The song "Snow" was originally written for Call Me Madam with the title "Free," but was dropped in out-of-town tryouts. The melody and some of the words were kept, but the lyrics were changed to be more appropriate for a Christmas movie. The song "What Can You Do with a General?" was originally written for an un-produced project called Stars on My Shoulders.
Trudy Stevens provided the singing voice for Vera-Ellen, who did not have a suitable singing voice. It was not possible to issue an "original soundtrack album" of the film, because Decca Records controlled the soundtrack rights, but Clooney was under exclusive contract with Columbia Records. Consequently, each company issued a separate "soundtrack recording": Decca issuing Selections from Irving Berlin's White Christmas, while Columbia issued Irving Berlin's White Christmas. On the former, the song "Sisters" (as well as all of Clooney's vocal parts) was recorded by Peggy Lee, while on the latter, the song was sung by Rosemary Clooney and her own sister, Betty.
Berlin wrote "A Singer, A Dancer" for Crosby and his planned co-star Fred Astaire but when he was unavailable, Berlin re-wrote it as "A Crooner – A Comic" for Crosby and Donald O'Connor, but when O'Connor left the project so did the song. Another song written by Berlin for the film was "Sittin' in the Sun (Countin' My Money)" but because of delays in production, Berlin decided to publish it independently.] Crosby and Kaye also recorded another Berlin song ("Santa Claus") for the opening WWII Christmas Eve show scene, but it was not used in the final film. Their recording of the song survives though, and the song is cute but not great.
One of the greatest moments of the film is a bit Bing and Danny Kaye did off the cuff. According to Rosemary Clooney, Bing and Danny’s “Sisters” performance was not originally in the script. They were clowning around on the set, and director Michael Curtiz thought it was so funny that he decided to film it. In the scene, Crosby’s laughs are genuine and unscripted, and he was unable to hold a straight face. Clooney said the filmmakers had a better take where Crosby didn’t laugh, but the version with Crosby laughing was one that they used.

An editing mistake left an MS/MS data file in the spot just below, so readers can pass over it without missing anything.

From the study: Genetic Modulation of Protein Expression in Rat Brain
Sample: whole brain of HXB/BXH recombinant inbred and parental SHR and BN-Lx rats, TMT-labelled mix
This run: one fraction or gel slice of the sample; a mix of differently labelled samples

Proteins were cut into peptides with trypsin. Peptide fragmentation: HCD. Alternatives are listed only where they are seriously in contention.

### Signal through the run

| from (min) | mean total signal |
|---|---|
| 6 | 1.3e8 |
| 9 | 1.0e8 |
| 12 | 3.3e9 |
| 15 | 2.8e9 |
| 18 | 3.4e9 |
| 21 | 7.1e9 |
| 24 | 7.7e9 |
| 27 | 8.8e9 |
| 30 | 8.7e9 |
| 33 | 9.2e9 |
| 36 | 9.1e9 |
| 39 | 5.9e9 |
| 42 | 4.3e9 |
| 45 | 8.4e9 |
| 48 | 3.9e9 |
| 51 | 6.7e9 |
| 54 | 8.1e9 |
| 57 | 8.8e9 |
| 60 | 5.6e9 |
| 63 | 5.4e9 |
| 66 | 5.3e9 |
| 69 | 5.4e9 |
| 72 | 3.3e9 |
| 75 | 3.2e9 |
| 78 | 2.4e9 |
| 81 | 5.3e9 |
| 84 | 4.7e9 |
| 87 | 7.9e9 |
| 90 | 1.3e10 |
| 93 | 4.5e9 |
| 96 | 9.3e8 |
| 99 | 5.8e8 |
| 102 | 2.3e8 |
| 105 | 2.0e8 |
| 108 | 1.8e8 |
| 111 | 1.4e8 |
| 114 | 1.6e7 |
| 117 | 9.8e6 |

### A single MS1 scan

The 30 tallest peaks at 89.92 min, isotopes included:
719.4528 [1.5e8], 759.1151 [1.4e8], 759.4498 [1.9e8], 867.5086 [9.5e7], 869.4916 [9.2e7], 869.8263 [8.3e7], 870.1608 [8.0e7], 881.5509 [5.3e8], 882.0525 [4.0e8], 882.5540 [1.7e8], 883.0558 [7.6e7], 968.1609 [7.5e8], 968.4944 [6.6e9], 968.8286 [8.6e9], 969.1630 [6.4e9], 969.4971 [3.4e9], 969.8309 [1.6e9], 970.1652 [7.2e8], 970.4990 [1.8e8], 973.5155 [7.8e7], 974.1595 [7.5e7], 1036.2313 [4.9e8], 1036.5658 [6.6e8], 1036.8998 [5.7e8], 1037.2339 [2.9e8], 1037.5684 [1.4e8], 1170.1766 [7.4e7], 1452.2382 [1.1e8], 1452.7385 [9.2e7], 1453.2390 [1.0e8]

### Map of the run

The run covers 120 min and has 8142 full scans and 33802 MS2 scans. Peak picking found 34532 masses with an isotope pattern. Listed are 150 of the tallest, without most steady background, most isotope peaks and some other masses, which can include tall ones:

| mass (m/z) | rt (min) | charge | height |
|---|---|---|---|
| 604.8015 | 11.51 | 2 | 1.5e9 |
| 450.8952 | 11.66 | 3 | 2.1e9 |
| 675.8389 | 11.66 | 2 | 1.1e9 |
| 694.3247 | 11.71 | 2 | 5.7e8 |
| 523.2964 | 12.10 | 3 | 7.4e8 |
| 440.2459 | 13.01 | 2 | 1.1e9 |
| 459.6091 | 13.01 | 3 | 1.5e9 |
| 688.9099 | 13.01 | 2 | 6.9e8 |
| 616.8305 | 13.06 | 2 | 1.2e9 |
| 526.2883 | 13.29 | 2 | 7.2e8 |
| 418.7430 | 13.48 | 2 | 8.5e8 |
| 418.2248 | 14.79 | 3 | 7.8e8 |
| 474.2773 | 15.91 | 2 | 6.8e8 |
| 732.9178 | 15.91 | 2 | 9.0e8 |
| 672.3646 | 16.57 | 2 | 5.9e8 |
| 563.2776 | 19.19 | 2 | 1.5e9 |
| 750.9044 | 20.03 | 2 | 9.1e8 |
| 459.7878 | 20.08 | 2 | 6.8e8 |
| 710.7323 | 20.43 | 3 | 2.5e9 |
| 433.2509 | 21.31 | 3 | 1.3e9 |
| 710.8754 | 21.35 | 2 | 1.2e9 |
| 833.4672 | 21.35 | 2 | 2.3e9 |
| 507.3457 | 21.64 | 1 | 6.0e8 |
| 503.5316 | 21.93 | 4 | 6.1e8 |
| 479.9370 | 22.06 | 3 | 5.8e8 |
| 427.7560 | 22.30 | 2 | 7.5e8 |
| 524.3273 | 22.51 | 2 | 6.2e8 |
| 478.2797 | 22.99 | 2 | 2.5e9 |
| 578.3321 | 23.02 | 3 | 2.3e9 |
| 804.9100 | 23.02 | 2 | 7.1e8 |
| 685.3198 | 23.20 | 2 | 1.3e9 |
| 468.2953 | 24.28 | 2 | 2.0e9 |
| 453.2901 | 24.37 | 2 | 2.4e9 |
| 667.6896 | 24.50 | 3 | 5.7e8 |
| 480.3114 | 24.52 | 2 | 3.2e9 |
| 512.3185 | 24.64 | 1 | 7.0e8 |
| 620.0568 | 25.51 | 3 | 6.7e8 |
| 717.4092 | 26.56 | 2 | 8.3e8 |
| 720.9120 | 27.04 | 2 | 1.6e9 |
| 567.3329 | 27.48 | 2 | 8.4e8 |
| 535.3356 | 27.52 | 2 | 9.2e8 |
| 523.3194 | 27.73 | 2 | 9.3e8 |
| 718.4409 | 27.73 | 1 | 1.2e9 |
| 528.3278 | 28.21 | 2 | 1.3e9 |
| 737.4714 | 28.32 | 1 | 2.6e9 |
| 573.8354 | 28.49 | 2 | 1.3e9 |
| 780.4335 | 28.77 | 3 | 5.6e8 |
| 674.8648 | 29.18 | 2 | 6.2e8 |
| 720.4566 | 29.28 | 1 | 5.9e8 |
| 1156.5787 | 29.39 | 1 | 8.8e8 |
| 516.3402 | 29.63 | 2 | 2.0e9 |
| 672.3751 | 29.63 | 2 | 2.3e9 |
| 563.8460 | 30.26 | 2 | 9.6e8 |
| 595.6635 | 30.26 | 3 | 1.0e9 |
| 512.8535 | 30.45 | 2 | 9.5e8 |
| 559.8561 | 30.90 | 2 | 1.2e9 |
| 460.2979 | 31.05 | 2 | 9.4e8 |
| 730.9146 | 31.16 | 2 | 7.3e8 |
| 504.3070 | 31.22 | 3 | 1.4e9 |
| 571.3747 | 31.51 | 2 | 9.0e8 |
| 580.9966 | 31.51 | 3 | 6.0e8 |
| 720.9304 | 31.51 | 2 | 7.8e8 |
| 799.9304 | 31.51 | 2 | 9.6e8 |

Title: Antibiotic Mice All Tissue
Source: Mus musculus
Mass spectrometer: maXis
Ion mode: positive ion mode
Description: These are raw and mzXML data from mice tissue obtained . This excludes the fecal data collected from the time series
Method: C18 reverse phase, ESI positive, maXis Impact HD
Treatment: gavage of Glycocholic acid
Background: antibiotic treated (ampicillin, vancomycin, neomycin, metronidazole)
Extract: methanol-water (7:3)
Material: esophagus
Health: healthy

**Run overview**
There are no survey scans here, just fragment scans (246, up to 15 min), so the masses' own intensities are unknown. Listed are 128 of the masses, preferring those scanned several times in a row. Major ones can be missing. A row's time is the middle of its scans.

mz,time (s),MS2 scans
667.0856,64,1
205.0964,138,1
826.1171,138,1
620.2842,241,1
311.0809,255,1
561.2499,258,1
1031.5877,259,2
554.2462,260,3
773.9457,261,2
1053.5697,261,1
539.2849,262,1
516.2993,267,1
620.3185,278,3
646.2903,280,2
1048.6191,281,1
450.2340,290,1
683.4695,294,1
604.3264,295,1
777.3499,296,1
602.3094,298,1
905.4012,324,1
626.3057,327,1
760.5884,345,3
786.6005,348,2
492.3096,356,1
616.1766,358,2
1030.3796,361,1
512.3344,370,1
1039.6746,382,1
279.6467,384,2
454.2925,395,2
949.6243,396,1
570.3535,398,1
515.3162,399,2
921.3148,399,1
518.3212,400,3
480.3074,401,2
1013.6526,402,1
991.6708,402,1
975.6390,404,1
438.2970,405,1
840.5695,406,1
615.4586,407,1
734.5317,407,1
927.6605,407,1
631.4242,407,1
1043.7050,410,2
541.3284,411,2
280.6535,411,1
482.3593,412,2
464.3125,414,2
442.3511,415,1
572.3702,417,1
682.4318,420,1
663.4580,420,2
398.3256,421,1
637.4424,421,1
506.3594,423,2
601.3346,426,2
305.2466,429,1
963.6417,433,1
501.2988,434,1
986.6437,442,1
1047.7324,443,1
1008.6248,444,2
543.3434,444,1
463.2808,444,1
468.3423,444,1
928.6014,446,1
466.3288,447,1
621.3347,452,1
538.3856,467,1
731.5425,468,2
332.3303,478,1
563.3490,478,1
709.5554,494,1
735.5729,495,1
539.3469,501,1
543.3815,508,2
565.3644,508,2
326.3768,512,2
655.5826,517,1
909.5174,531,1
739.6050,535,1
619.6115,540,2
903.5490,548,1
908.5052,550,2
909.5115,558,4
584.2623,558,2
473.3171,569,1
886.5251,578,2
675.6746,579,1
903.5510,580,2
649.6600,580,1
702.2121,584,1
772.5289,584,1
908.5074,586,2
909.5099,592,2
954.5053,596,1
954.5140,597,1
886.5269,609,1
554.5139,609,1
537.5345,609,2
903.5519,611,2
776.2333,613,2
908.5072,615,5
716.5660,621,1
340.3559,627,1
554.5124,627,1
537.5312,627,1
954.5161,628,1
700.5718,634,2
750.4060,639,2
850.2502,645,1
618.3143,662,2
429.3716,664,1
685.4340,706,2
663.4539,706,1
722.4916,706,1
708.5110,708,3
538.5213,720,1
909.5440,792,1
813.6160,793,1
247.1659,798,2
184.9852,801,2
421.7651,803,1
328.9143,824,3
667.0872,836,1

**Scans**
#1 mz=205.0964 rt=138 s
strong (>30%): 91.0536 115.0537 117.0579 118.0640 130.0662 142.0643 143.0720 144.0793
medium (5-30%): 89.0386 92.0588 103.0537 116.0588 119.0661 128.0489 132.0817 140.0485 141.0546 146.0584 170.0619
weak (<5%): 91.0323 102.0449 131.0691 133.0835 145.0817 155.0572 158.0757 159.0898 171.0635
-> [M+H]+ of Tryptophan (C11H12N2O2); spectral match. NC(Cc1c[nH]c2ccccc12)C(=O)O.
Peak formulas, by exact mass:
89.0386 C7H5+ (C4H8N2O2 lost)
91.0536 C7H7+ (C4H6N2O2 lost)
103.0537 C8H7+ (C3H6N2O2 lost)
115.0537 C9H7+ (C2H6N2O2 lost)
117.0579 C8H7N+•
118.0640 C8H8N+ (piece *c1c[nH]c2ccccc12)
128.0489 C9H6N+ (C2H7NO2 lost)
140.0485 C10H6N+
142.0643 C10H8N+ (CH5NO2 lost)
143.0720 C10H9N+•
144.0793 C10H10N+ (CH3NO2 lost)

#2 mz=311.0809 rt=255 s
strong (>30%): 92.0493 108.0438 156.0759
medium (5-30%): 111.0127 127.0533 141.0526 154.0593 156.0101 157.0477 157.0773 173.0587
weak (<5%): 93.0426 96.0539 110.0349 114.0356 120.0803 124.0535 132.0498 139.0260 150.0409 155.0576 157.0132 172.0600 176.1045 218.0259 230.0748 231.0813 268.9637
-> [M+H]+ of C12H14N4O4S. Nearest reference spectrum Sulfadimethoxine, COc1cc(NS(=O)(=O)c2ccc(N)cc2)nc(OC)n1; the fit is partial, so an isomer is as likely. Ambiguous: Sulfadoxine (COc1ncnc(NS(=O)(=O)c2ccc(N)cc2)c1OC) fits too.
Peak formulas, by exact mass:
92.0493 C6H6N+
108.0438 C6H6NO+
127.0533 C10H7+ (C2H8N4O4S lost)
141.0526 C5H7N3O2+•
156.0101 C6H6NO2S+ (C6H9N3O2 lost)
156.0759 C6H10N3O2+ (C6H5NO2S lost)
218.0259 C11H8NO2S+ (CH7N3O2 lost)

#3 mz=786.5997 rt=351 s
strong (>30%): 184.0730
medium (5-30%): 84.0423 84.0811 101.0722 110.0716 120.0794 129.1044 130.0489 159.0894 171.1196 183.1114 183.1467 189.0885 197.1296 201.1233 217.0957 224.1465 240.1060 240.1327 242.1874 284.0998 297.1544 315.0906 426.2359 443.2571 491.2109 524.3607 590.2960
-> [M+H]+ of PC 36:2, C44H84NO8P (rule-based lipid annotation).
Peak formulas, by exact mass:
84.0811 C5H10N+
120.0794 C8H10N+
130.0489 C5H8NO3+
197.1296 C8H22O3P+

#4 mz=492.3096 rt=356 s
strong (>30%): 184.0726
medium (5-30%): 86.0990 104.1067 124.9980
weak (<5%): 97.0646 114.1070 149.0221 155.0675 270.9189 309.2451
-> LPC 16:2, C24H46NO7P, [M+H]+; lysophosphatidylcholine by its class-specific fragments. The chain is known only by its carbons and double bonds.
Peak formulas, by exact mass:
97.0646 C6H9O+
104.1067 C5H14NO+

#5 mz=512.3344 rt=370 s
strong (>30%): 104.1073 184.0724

I find myself always comparing White Christmas to Holiday Inn, and I think that is unfair. The movies were done a decade apart and movie musicals were much different in 1954 than 1942. I prefer Holiday Inn, but I have a much better appreciation for White Christmas now that I have seen the film in a move theater. From the understated performance of Dean Jagger as the retired general to the superb dancing of Vera-Ellen to the banter of Crosby and Kaye, White Christmas is really a great film. Yes, the film is sentimental and cheesy at times. While I went to see the film in a theater my wife and kids ran errands, and I am glad. I had tears in eyes at the end when the general was recognized and realized he was not forgotten. I think that is a sign of a great movie that a movie made more than 60 years ago can still evoke emotion in 2017. At the end of the movie screening, the audience stood up and applauded, and I smiled to myself and thought of what a great Christmas gift this film was and is. Thanks again Bing!
MY RATING: 10 OUT OF 10